By Jenny Beechener
The US Federal Aviation Administration (FAA) has released a beta version of a new tool designed to more accurately reflect the safety risk associated with drone operations in various situations, FAA Air Traffic Organisation COO Teri Bristol told delegates attending the first day of FAA’s Unmanned Aircraft Systems (UAS) Symposium Episode IV on 14 September 2021. “We have refined the way we assess potential dangers posed by a flight or vehicle in the National Airspace System (NAS). The ATO worked with other FAA lines of business to develop a decision-support tool that the agency’s safety risk management panels are using as a reference to help assess the severity and likelihood of a collision with manned aircraft.” The aim is to progress towards “fly-by-rule” rather than by exemptions. This comes at the same time as the FAA published a rule for drones to operate over people and moving vehicles at night depending on the level of risk. All companies providing Low Altitude Authorisation and Notification Capability (LAANC) will also be able to issue approvals for night-time operations by the end of September.
Safety and security are key, she emphasised, citing the Remote ID rule published at the start of 2021 as important to be able view the drone and its operator along with altitude, velocity and intent. All drone pilots must comply with the rule by September 2023. “In addition to giving the FAA and safety regulators more confidence, it will also help to gain approval from communities on the ground.”
The FAA supports a stepwise approach to integration of UAS into the NAS with formation of the Aviation Rule-making Committee for UAS Beyond Visual Line of Sight (BVLOS) in June 2021. “ARC is delving into the security, environmental and societal benefits of allowing drones to fly in the NAS and will deliver recommendations by the end of the year that will enable the FAA to develop the regulatory framework for more routine and predictable UAS operations,” said Teri Bristol.
Co-chair of the UAS BVLOS ARC Eileen Lockahart of Excel Energy said the committee’s main aim is to “help the FAA to normalise these operations on an efficient scale” and obtain “consensus on how we want to integrate these aircraft in the NAS safely and use them in a positive manner”. For this reason, the 83 members of the committee are drawn from all sectors of the industry and include manufacturers, hobbyists, commercial operators, environmental agencies, labour interests as well as aviation representatives.
FAA Executive Director of the FAA UAS Integration Office Jay Merkle said ARC findings will “enable the FAA to develop performance-based regulations to normalise safe, scalable, economically viable and environmentally advantageous UAS BVLOS ops that are not under the positive control of ATC.”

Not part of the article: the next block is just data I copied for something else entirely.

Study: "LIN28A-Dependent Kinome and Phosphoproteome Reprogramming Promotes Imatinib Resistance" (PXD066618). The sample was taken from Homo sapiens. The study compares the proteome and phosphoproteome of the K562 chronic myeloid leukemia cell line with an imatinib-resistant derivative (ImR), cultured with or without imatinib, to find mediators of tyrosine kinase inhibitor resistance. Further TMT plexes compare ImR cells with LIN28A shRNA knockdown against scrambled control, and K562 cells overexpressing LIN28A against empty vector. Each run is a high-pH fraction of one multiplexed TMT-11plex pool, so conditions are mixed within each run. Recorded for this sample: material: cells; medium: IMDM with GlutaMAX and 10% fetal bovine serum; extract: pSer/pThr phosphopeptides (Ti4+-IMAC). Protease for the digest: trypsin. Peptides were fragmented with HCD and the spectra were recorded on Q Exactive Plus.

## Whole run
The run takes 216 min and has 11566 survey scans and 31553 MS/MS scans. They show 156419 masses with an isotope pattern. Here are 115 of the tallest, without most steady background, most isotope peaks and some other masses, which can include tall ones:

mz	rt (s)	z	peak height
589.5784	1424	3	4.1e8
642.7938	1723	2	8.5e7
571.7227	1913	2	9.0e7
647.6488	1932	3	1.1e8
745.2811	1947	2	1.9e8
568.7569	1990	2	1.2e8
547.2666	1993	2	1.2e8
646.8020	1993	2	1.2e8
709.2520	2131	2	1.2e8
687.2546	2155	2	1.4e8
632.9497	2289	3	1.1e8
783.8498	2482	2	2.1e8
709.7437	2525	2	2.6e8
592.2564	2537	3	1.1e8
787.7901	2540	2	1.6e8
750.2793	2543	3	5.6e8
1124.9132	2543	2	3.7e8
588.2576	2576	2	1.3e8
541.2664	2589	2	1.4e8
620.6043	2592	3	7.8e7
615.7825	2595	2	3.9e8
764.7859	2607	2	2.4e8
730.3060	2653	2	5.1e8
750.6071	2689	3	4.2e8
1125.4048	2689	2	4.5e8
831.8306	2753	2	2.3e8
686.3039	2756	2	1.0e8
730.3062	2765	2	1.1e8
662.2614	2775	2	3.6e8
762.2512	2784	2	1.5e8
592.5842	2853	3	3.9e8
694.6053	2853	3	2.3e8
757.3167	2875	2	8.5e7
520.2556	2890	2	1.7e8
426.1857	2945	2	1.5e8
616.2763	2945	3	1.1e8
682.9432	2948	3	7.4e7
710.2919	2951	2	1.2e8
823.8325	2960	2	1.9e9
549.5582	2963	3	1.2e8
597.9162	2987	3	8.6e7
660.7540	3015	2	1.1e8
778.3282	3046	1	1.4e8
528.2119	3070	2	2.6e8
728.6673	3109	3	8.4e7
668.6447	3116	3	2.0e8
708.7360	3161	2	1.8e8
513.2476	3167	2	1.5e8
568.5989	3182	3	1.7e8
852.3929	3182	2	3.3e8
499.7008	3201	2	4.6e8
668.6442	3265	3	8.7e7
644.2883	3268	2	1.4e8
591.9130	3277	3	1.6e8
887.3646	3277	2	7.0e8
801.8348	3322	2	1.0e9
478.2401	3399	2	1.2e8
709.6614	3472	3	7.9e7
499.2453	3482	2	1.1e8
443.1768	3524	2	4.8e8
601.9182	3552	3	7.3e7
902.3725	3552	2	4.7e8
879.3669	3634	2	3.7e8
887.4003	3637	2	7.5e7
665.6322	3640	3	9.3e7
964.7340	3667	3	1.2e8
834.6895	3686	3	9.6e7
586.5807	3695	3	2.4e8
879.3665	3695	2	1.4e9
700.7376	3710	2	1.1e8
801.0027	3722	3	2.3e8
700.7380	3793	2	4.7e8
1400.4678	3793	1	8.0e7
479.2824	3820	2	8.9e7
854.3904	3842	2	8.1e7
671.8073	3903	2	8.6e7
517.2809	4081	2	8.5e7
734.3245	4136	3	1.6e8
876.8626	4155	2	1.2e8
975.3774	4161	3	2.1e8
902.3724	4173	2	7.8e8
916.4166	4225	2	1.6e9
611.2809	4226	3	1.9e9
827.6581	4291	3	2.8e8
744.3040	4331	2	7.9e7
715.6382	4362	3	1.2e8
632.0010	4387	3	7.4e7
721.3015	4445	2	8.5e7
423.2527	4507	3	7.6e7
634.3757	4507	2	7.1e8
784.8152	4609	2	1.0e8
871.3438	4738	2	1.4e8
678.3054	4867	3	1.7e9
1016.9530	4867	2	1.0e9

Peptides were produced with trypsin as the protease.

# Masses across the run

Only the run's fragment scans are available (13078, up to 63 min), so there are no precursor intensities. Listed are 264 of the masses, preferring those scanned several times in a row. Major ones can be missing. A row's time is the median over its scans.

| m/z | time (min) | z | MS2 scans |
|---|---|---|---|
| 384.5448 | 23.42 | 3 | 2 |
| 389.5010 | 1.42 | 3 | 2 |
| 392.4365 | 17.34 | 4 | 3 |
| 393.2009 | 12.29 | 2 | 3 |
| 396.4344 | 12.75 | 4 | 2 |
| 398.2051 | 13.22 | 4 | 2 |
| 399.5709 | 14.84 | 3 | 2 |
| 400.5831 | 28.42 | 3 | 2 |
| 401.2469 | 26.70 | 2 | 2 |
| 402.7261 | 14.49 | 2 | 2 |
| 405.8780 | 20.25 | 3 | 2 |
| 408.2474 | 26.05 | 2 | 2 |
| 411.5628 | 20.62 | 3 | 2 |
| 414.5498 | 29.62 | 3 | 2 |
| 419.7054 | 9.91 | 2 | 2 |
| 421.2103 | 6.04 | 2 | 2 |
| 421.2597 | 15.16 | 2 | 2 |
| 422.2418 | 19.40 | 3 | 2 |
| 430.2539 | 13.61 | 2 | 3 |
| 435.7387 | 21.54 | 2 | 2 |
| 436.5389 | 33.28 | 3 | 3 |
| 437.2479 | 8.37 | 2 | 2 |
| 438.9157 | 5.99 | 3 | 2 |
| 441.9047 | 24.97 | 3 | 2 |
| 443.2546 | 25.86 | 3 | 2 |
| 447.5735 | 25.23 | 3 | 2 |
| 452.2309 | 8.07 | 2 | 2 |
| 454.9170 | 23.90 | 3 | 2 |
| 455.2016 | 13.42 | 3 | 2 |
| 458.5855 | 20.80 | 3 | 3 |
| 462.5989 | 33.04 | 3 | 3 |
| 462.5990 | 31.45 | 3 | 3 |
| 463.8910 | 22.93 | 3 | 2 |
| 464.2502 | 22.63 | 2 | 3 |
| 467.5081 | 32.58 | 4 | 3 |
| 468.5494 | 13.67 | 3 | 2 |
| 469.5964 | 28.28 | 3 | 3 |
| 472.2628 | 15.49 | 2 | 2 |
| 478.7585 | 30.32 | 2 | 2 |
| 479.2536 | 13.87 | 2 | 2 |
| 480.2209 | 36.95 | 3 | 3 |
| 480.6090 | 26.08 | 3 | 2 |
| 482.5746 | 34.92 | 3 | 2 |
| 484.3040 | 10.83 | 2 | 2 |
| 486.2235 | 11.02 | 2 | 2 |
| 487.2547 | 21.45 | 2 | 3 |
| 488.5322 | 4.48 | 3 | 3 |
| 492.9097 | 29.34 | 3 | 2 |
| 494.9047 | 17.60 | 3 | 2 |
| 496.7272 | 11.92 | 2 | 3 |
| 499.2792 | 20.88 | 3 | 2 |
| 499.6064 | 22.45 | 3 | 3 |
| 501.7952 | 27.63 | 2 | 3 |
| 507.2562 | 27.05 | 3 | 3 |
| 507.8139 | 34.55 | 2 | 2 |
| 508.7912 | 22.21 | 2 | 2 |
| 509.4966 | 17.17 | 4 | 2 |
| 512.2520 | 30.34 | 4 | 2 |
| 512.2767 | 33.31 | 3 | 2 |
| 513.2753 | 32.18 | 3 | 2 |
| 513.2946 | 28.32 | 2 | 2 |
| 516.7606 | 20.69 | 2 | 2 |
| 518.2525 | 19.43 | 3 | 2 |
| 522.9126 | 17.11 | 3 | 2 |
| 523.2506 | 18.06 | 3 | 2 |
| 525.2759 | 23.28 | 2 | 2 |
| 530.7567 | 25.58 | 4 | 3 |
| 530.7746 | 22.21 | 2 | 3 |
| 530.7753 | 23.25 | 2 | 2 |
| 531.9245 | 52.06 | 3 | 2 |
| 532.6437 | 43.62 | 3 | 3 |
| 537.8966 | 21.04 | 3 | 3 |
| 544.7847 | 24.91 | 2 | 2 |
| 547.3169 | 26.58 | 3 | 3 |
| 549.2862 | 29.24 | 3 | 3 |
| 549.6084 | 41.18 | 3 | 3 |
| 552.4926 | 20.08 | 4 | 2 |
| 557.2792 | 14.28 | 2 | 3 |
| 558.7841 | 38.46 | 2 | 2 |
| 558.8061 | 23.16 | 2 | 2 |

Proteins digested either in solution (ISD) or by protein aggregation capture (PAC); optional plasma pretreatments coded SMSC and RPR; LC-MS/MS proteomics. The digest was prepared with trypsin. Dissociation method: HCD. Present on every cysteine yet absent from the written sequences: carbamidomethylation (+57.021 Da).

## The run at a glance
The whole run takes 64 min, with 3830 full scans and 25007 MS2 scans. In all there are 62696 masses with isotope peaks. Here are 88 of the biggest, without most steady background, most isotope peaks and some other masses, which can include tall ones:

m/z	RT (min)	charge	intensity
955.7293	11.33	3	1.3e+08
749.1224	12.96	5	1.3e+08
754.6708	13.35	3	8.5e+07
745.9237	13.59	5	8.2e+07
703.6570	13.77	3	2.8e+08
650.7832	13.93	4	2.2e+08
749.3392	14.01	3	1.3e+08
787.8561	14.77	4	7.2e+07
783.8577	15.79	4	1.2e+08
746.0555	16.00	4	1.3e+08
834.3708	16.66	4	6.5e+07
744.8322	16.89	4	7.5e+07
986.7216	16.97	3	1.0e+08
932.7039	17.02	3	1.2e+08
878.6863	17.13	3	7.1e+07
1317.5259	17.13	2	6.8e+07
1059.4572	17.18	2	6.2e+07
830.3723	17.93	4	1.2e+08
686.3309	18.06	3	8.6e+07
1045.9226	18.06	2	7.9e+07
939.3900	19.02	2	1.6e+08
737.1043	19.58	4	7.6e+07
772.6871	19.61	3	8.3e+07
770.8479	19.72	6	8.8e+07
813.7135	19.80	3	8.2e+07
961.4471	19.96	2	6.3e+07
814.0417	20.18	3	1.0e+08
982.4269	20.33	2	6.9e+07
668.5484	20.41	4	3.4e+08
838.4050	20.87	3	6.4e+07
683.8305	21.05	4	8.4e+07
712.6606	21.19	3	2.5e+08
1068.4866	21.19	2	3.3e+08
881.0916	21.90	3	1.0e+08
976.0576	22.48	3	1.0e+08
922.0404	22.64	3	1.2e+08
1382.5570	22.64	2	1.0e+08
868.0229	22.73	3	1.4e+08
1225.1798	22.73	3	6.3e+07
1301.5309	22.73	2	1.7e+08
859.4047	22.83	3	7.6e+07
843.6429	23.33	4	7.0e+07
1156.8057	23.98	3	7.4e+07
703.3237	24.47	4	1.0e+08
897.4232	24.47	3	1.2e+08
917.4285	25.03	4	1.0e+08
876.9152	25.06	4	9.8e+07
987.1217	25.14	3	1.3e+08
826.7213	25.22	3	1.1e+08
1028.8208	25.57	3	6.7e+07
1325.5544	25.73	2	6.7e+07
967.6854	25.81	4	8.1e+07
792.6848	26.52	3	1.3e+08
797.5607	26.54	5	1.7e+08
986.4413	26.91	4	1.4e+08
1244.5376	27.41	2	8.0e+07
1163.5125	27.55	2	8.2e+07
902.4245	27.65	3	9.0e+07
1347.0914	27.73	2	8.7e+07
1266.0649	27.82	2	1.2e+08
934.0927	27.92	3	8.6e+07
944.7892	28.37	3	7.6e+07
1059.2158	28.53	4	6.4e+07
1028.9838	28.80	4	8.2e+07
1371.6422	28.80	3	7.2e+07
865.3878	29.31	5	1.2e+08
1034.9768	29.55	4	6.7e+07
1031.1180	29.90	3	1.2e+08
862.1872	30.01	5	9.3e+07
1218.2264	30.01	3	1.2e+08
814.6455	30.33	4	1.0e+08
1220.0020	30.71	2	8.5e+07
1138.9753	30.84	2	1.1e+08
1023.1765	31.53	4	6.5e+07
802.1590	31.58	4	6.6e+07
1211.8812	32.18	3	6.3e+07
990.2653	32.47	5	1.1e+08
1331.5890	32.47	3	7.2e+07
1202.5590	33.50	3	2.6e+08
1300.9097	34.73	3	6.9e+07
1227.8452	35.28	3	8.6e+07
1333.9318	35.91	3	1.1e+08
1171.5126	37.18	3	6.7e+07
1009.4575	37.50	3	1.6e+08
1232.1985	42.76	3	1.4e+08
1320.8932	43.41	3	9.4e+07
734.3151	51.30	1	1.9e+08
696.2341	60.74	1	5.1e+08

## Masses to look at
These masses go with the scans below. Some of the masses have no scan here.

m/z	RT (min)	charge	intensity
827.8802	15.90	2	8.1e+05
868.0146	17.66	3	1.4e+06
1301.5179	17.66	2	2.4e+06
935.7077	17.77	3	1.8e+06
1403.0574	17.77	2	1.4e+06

One of the biggest questions currently facing the rule making committee is defining the acceptable level of safety. Co-chair Sean Cassidy, Director, Safety, Flight Ops and Regulatory Affairs, Amazon Prime Air, explained how the five working groups are working in concert to come up with answers. “Unfortunately, there is not a magic formula for managing ground and air risk.” The issue is made harder by having only legacy aviation benchmarks for comparison. “We are looking at these in terms of the probability of an accident compared with general aviation or other light sport aircraft. If we can demonstrate through statistical values and flight data the likelihood of an event happening, that is a good starting point.” Existing systems such as the FAA Safety Management System (SMS) can also help, enabling a matrix and scoring system to be developed. “We are looking for a rule making output that enables an applicant to say I am going to conduct this kind of operation, in this operating area, and if I reference these industry standards and comparators then I should be able to conduct operations that conform with the rule. This is how we are tackling acceptable level of safety.”
The FAA has also updated its UAS facility maps, or flight grids, to allow UAS to operation with more geographical flexibility. Currently each grid is one minute longitude by one minute latitude, or approximate one square mile. From November, this will be reduced to 30 seconds latitude and 30 second latitude, creating four rectangles where previously there was one. The result is reduced risk in high traffic areas and increased ability to issue automatic approvals.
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